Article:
I've been receiving so much positive feedback from the That Sober Guy project. It feels great to do something for all the right reasons instead of all of the wrong ones. I really appreciate all who have taken the time to send me or my wife positive comments regarding the new site and podcast. This new journey means something to me that I have never really felt before. Some may call it passion, some may call it motivation, some may even call it crazy. I think I'd like to call it my purpose So what is your purpose?
I had been searching for it ever since I can remember. When I was a kid, I thought it was to play baseball. I loved and still do love the game. But when I look back now, I see that as I got into my early teens, I was playing to fulfill someone else's dreams, not my own. I still played through high school, but eventually gave up and stopped shortly after I graduated. My heart was not in it.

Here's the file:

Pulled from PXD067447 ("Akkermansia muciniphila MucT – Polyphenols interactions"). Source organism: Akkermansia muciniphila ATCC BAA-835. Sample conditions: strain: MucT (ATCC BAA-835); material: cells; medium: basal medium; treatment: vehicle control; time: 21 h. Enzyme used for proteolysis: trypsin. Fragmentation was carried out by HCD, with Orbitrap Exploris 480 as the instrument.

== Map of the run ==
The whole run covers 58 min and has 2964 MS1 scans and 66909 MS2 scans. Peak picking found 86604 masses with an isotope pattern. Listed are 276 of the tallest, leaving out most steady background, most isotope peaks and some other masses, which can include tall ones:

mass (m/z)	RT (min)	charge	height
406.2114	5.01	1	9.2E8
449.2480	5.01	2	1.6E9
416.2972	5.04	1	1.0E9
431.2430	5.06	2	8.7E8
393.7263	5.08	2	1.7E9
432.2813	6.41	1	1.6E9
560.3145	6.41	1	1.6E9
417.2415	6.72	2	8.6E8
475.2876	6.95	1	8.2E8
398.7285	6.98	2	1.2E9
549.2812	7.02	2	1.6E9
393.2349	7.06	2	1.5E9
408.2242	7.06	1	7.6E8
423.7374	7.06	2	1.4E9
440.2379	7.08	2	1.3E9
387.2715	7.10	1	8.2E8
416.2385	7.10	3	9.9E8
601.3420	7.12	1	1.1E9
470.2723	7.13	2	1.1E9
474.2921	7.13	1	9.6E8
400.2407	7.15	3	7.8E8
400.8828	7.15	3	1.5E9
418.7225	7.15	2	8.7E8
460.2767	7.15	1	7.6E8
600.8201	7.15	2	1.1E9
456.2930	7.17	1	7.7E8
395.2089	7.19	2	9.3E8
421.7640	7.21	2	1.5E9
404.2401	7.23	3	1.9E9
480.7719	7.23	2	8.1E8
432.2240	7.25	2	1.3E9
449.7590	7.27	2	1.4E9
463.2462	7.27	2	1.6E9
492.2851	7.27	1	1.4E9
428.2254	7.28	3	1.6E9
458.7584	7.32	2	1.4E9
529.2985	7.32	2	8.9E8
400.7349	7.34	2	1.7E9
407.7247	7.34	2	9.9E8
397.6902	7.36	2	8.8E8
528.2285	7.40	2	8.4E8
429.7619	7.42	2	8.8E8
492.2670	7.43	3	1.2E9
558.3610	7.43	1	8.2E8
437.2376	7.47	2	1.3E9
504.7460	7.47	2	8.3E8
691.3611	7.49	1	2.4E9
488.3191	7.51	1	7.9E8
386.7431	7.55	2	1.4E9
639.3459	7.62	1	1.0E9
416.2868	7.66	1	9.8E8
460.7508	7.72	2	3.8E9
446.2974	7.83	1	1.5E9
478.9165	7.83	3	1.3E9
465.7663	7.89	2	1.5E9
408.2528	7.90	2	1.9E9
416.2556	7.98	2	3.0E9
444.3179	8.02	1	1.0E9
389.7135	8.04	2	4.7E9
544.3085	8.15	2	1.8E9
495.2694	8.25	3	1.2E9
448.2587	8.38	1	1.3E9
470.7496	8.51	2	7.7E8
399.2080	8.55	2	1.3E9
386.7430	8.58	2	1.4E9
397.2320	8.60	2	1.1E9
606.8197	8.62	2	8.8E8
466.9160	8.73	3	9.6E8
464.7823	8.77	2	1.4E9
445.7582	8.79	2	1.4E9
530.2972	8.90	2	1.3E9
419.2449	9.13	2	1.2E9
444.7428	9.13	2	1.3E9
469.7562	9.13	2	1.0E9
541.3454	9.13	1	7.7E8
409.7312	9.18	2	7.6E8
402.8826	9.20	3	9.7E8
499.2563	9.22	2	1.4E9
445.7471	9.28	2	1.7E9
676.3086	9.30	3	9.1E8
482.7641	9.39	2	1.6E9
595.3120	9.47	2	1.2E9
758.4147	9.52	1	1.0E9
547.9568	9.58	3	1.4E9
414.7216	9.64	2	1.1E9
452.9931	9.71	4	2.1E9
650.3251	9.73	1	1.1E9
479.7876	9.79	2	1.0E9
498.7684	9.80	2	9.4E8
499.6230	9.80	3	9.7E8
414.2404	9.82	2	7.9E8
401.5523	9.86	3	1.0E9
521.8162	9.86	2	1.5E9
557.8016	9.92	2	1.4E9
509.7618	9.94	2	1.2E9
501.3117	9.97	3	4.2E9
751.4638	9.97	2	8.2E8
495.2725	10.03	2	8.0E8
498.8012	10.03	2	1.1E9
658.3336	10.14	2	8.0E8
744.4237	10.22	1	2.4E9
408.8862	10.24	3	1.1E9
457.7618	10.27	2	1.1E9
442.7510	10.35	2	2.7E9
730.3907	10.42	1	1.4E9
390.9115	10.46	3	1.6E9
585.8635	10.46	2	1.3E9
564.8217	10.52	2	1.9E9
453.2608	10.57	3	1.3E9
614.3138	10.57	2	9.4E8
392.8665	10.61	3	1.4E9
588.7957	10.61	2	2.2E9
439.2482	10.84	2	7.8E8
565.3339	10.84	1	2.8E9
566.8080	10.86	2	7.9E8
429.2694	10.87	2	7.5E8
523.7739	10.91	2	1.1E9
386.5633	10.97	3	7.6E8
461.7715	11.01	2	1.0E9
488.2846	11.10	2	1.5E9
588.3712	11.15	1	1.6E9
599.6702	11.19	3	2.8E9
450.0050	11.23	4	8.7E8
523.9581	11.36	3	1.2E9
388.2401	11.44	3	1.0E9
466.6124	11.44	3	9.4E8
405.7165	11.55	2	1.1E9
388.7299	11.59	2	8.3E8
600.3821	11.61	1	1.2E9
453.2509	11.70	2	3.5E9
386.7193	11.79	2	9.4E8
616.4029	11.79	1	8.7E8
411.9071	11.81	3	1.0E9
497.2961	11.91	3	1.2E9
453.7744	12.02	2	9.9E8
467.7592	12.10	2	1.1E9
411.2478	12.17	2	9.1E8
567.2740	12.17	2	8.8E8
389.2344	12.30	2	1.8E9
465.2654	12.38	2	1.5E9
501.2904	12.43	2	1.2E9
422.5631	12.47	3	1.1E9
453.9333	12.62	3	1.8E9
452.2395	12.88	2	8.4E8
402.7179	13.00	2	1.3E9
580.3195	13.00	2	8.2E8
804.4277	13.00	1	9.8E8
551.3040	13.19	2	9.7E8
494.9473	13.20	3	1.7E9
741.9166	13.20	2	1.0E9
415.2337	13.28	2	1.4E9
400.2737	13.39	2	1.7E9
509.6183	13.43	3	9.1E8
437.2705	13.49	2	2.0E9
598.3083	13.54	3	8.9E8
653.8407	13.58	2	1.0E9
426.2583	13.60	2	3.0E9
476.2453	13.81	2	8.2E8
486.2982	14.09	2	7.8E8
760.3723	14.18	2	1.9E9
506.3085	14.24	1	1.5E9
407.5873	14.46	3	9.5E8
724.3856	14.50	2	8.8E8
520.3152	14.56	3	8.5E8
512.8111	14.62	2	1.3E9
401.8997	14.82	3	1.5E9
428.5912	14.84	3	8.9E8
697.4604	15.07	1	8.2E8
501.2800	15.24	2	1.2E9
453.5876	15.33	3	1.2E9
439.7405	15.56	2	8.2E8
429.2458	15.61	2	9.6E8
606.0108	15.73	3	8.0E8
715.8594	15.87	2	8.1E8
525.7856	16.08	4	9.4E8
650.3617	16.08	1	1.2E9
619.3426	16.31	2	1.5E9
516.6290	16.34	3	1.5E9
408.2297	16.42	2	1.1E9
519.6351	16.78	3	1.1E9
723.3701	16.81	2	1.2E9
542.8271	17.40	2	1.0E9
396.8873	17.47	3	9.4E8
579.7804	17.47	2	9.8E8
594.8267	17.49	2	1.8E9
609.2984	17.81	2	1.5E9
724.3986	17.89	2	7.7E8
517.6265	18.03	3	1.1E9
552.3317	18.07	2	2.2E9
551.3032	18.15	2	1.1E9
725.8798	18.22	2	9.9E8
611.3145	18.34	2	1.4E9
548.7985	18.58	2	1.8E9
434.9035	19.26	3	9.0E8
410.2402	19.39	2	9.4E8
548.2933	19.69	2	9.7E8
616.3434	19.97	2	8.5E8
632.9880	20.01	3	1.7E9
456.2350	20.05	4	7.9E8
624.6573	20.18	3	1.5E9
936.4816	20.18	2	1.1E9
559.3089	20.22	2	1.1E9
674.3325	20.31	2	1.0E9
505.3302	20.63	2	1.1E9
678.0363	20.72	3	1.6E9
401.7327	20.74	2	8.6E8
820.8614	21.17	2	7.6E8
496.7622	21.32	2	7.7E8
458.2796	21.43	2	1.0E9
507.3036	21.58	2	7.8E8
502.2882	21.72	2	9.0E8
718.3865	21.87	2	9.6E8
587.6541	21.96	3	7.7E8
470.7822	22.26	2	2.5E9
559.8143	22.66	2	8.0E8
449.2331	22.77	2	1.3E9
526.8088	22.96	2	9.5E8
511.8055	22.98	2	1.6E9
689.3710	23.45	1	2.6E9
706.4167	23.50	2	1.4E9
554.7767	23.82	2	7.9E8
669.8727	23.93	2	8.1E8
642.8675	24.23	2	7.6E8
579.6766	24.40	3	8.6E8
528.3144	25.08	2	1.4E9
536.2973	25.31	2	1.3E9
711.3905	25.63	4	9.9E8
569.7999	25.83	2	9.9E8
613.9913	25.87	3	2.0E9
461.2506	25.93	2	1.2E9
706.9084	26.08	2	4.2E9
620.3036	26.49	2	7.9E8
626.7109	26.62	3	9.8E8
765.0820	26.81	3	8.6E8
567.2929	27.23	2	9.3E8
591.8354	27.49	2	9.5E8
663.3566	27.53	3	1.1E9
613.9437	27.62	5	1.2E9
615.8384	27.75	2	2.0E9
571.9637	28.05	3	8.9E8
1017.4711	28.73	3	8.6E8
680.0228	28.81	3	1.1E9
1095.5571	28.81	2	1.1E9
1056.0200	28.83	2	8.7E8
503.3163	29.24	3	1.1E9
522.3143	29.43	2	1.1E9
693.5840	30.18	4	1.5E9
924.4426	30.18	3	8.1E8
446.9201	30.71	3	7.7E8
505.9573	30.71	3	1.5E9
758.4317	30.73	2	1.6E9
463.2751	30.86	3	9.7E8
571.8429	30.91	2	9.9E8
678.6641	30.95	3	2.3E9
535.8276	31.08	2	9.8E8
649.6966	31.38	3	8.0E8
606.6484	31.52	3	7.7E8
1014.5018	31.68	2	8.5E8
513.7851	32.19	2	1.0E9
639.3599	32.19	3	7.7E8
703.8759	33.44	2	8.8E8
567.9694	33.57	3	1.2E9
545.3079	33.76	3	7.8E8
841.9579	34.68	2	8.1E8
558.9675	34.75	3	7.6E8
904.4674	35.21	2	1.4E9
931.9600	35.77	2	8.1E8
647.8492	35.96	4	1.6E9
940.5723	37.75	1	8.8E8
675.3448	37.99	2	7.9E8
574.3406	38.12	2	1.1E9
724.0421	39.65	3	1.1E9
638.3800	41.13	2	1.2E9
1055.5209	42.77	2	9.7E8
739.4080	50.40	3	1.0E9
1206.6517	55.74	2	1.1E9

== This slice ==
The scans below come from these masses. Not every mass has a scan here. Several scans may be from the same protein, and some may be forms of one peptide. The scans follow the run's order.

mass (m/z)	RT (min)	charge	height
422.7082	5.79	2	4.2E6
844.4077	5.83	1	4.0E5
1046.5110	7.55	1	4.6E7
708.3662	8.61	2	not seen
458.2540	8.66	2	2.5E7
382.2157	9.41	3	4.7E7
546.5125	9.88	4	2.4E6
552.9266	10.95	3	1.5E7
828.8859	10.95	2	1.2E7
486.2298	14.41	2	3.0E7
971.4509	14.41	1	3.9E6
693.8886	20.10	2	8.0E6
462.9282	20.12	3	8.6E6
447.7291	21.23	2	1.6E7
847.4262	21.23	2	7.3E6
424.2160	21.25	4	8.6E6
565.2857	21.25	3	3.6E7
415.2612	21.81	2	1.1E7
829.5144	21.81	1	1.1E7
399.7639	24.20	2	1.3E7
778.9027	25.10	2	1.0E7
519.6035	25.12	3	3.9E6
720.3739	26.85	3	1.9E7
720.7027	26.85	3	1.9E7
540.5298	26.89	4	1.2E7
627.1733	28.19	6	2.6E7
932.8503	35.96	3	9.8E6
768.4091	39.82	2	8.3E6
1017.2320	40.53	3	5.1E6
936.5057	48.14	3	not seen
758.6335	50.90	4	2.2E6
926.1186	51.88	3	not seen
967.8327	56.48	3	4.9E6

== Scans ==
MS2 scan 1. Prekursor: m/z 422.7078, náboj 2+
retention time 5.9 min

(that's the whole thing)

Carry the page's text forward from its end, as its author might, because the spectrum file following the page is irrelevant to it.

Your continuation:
Then I became a musician. I got into punk rock around the age of 15 from a friend who introduced me to bands like The Dead Kennedy's, NOFX, Suicidal Tendencies, Voo Doo Glow Skulls, and many more. One of my favorites around that time was a band from the Bay Area called Link-80. The singer, Nick Traina, was a huge influence on me, and I would credit him with inspiring me to start writing poetry and music. He died of a drug overdose at the age of 19. Although I never got the chance to meet Nick, I have always felt some sort of connection with him and remember it hitting me hard when I found out he had died. The way he died always bothered me too.
I was also following a new up and coming local band at the time called Papa Roach. I remember seeing Papa Roach and Absolute for the first time in the old Live Music Center off of Alamo Drive in Vacaville. My good buddy Ray took me to the show and introduced me to my first mosh pit. I was standing all stiff, nervous and not really knowing what to do. Rays words were something like "You just got to let loose man, let it all out".